Employers may decide, following such risk assessments, that having a vaccinated workforce would be necessary and reasonable in reducing the risk.

4.    How can employers strike a balance between fulfilling their obligations under OSHA and not compelling employees to be vaccinated?

When performing COVID-19 risks assessments, employers should determine how important having a vaccinated workforce is to their business sustainability.

Some examples of high-risk industries where the implementation of a mandatory vaccination policy may be found reasonable are as follows:

  • Healthcare services
  • Social welfare institutions such as nursing homes, childcare services12, and elderly care centre13
  • Beauty and wellness services
  • F&B industry
  • Construction industry
  • Offshore facility with a lack of quick access to healthcare
  • Aviation industry
  • Hospitality industry

In the event that the employer’s industry is considered high-risk, a vaccination policy should be implemented to manage the risk. The policy should cover the reasons why the vaccination is required, the manner in which the vaccination will be carried out, a date by when the employer is looking to have a fully vaccinated workforce, the repercussions of employees not getting vaccinated if any.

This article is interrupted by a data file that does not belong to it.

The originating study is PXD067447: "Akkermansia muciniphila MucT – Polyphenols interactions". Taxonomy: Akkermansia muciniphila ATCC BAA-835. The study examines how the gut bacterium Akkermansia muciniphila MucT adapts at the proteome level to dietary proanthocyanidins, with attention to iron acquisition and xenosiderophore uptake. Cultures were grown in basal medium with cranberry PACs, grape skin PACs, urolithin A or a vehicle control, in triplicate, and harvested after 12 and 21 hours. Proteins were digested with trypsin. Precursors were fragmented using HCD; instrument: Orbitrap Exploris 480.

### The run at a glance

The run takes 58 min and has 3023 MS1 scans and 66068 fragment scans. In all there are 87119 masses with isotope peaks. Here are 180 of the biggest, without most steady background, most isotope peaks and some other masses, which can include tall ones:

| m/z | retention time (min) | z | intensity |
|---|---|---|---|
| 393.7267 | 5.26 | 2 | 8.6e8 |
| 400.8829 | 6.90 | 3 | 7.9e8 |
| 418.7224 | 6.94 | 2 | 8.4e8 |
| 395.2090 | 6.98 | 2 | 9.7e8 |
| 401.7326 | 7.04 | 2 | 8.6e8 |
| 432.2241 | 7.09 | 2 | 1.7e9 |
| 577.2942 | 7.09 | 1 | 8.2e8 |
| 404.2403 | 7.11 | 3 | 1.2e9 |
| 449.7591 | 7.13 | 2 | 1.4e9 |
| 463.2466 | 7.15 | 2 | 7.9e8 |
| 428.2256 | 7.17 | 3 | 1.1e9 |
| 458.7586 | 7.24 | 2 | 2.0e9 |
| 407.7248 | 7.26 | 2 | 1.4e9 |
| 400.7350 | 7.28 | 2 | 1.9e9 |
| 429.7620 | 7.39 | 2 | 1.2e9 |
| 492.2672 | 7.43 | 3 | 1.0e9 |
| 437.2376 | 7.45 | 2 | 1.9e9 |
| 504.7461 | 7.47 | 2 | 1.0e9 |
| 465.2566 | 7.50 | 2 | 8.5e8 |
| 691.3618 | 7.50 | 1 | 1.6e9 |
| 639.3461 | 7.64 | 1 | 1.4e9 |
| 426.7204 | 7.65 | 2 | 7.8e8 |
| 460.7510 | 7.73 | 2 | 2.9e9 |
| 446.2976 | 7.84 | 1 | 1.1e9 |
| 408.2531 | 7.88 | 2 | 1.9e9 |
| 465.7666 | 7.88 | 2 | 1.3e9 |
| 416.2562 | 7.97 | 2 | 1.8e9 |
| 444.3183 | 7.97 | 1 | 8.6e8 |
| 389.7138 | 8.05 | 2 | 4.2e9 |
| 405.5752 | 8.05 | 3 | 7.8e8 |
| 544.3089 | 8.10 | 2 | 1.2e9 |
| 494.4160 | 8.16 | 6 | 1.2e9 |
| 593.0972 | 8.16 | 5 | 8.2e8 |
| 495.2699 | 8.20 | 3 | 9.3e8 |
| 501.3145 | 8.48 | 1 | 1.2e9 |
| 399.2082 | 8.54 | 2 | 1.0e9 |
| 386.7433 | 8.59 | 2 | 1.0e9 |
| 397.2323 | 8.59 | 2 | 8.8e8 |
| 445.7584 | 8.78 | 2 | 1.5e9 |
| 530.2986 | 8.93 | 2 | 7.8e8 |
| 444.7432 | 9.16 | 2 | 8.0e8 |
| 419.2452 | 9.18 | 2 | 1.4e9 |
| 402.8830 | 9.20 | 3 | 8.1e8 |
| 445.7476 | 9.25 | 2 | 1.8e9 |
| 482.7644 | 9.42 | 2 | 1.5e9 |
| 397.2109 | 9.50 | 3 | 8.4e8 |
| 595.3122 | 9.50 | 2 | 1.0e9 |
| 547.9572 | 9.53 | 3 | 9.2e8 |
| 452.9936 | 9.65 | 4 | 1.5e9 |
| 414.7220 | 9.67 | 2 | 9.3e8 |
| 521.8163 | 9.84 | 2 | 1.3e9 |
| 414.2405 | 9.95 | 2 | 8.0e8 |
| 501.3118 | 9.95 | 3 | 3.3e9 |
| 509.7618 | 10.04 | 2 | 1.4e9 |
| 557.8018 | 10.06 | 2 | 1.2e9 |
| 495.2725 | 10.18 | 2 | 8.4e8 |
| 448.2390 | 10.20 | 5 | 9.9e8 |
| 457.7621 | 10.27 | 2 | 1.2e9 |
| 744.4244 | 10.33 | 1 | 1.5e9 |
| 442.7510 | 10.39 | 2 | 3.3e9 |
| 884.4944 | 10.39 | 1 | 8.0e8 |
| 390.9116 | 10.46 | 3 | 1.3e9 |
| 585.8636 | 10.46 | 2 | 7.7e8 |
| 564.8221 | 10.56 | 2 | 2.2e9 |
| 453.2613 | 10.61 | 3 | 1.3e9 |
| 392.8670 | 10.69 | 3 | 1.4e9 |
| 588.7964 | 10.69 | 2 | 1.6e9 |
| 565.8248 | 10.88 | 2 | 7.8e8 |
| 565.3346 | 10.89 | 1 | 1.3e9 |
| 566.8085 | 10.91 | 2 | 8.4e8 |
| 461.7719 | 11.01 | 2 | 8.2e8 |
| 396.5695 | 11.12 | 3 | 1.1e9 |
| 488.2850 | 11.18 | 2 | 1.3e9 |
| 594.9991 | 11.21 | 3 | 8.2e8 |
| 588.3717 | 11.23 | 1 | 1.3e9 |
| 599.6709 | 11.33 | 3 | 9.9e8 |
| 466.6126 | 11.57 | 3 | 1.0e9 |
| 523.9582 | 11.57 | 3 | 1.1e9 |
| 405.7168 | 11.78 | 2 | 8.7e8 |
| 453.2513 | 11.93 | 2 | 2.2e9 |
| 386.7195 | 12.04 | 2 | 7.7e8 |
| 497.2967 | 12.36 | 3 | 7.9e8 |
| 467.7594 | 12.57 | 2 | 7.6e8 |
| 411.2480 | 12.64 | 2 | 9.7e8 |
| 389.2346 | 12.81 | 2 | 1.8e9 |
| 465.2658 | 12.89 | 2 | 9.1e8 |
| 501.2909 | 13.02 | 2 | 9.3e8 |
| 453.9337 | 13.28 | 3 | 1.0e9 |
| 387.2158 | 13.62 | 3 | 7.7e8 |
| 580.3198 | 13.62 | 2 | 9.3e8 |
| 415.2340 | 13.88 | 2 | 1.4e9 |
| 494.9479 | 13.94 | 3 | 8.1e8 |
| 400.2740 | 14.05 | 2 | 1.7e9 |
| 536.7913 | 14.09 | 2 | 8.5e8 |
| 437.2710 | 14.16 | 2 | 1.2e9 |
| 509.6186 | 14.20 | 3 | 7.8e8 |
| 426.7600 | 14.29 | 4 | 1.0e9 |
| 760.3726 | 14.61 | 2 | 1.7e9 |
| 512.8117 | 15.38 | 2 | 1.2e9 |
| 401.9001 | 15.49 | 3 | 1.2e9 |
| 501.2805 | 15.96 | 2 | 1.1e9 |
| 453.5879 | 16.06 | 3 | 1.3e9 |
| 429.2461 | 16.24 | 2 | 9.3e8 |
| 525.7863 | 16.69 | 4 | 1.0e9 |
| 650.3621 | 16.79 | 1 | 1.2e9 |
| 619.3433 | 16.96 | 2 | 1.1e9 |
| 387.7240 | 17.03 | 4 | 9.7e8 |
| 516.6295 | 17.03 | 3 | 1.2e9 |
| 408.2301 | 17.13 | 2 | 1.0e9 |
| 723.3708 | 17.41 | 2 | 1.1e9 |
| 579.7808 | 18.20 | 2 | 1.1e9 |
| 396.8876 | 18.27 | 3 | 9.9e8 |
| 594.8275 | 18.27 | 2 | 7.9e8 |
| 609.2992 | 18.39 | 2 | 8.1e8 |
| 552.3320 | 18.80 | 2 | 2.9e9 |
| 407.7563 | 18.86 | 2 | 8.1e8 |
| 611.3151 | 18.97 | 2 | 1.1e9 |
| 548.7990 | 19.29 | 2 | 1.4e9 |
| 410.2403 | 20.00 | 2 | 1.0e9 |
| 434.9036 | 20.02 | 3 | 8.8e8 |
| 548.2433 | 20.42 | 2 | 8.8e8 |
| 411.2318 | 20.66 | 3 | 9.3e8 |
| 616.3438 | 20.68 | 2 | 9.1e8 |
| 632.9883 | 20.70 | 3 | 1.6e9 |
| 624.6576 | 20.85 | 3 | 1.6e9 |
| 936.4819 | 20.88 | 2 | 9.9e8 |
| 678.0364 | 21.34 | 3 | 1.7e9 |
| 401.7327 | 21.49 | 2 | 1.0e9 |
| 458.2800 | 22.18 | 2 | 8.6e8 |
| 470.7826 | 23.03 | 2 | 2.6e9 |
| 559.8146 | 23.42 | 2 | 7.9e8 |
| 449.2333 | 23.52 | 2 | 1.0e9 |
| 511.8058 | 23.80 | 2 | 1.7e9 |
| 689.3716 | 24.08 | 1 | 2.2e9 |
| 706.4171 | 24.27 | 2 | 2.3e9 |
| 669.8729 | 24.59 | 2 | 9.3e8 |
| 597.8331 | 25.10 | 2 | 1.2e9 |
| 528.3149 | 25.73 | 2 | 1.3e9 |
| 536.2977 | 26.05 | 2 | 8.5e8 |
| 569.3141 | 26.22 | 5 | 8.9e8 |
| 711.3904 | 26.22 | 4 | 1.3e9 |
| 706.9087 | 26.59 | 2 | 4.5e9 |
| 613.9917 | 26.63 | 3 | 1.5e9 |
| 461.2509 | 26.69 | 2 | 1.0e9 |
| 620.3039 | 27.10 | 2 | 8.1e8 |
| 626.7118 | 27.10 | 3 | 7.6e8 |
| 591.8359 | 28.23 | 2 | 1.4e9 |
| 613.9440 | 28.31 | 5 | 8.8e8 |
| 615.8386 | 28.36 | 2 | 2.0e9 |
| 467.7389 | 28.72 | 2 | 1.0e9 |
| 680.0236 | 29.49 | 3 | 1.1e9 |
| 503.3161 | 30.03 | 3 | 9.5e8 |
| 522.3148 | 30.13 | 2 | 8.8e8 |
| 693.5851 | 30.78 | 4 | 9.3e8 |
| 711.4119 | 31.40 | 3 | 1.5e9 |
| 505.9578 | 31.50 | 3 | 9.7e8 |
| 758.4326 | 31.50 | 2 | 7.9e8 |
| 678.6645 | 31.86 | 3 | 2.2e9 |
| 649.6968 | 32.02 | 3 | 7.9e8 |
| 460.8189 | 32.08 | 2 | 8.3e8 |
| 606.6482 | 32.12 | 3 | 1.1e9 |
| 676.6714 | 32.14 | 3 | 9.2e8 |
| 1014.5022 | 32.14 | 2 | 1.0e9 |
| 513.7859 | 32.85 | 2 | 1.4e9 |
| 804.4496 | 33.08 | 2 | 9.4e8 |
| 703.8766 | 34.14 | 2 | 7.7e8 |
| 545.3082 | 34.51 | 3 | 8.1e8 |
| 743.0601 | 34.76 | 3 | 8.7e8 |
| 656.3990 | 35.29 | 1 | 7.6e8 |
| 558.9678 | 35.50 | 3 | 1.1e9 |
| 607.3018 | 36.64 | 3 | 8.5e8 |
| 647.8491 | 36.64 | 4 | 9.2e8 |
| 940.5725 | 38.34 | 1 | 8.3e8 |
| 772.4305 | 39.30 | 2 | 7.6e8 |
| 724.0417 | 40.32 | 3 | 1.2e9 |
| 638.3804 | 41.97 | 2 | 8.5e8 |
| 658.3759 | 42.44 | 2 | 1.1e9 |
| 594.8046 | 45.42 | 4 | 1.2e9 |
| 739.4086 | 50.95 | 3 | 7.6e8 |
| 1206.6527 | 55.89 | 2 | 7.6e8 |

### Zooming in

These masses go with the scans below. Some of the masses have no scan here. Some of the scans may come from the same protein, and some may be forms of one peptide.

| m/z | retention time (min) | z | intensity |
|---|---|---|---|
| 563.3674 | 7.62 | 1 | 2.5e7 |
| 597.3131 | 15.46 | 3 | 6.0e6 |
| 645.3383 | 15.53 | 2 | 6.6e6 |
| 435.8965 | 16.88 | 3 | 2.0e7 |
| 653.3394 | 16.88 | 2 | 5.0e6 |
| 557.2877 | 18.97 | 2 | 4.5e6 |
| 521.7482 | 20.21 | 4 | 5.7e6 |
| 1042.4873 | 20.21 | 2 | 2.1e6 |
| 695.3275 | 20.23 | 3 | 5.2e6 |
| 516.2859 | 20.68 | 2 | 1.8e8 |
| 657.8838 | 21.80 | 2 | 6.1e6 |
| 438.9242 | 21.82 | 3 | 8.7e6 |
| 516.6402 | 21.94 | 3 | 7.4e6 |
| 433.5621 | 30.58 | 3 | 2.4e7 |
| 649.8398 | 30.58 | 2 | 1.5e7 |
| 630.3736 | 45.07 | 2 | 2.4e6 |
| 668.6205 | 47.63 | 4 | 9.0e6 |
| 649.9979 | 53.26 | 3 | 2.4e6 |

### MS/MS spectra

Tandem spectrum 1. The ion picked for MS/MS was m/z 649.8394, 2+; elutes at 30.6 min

Once the vaccination policy is crystalised, it should be communicated to the employees and their consent to be vaccinated should be procured. Such consent should be documented and should be specific in nature, referring specifically to the COVID-19 vaccination. Naturally, the consent should include the necessary disclaimers to protect the employer.

If an employee refuses to be vaccinated, employers should determine their next course of action, depending on how this refusal impacts the business and their obligation to other employees.

For example, implementing Work from Home policy for those who are vaccinated or not vaccinated (depending on circumstances of the case), segregating the vaccinated and non-vaccinated employees by placing them in different areas in the office, continued social distancing, hand sanitising, and mask-wearing practices in the premises, or even implementing periodic COVID-19 screening.

  1. Can a company stop non-vaccinated employees from entering the companyAn Employer’s Vexing Dilemma on COVID-19 Vaccination premises?

Before employers prohibit unvaccinated employees from entering the premises, employers must assess whether the unvaccinated employee poses a direct threat to the health and safety of the workplace and whether the threat is sufficient to exclude them from being present in the workplace.

  1. Can employers take disciplinary action against non-vaccinated employees?

The Company can only do so if there is an existing COVID 19 prevention policy in place with the required SOPs addressing the do’s and don’ts of the employee’s obligation to the company and colleagues with that of the company’s obligation in compliance to OSHA.

Should the employee breach the SOPs, now this becomes misconduct to which the company can undertake appropriate disciplinary actions.

An Employer’s Vexing Dilemma on COVID-19 Vaccination
Ranita Markandan Consultant Meca Employers Consulting Agency Sdn Bhd

Do reach out to any of the consultants at MECA to assist you in the crafting of an effective COVID-19 Policy for the workplace.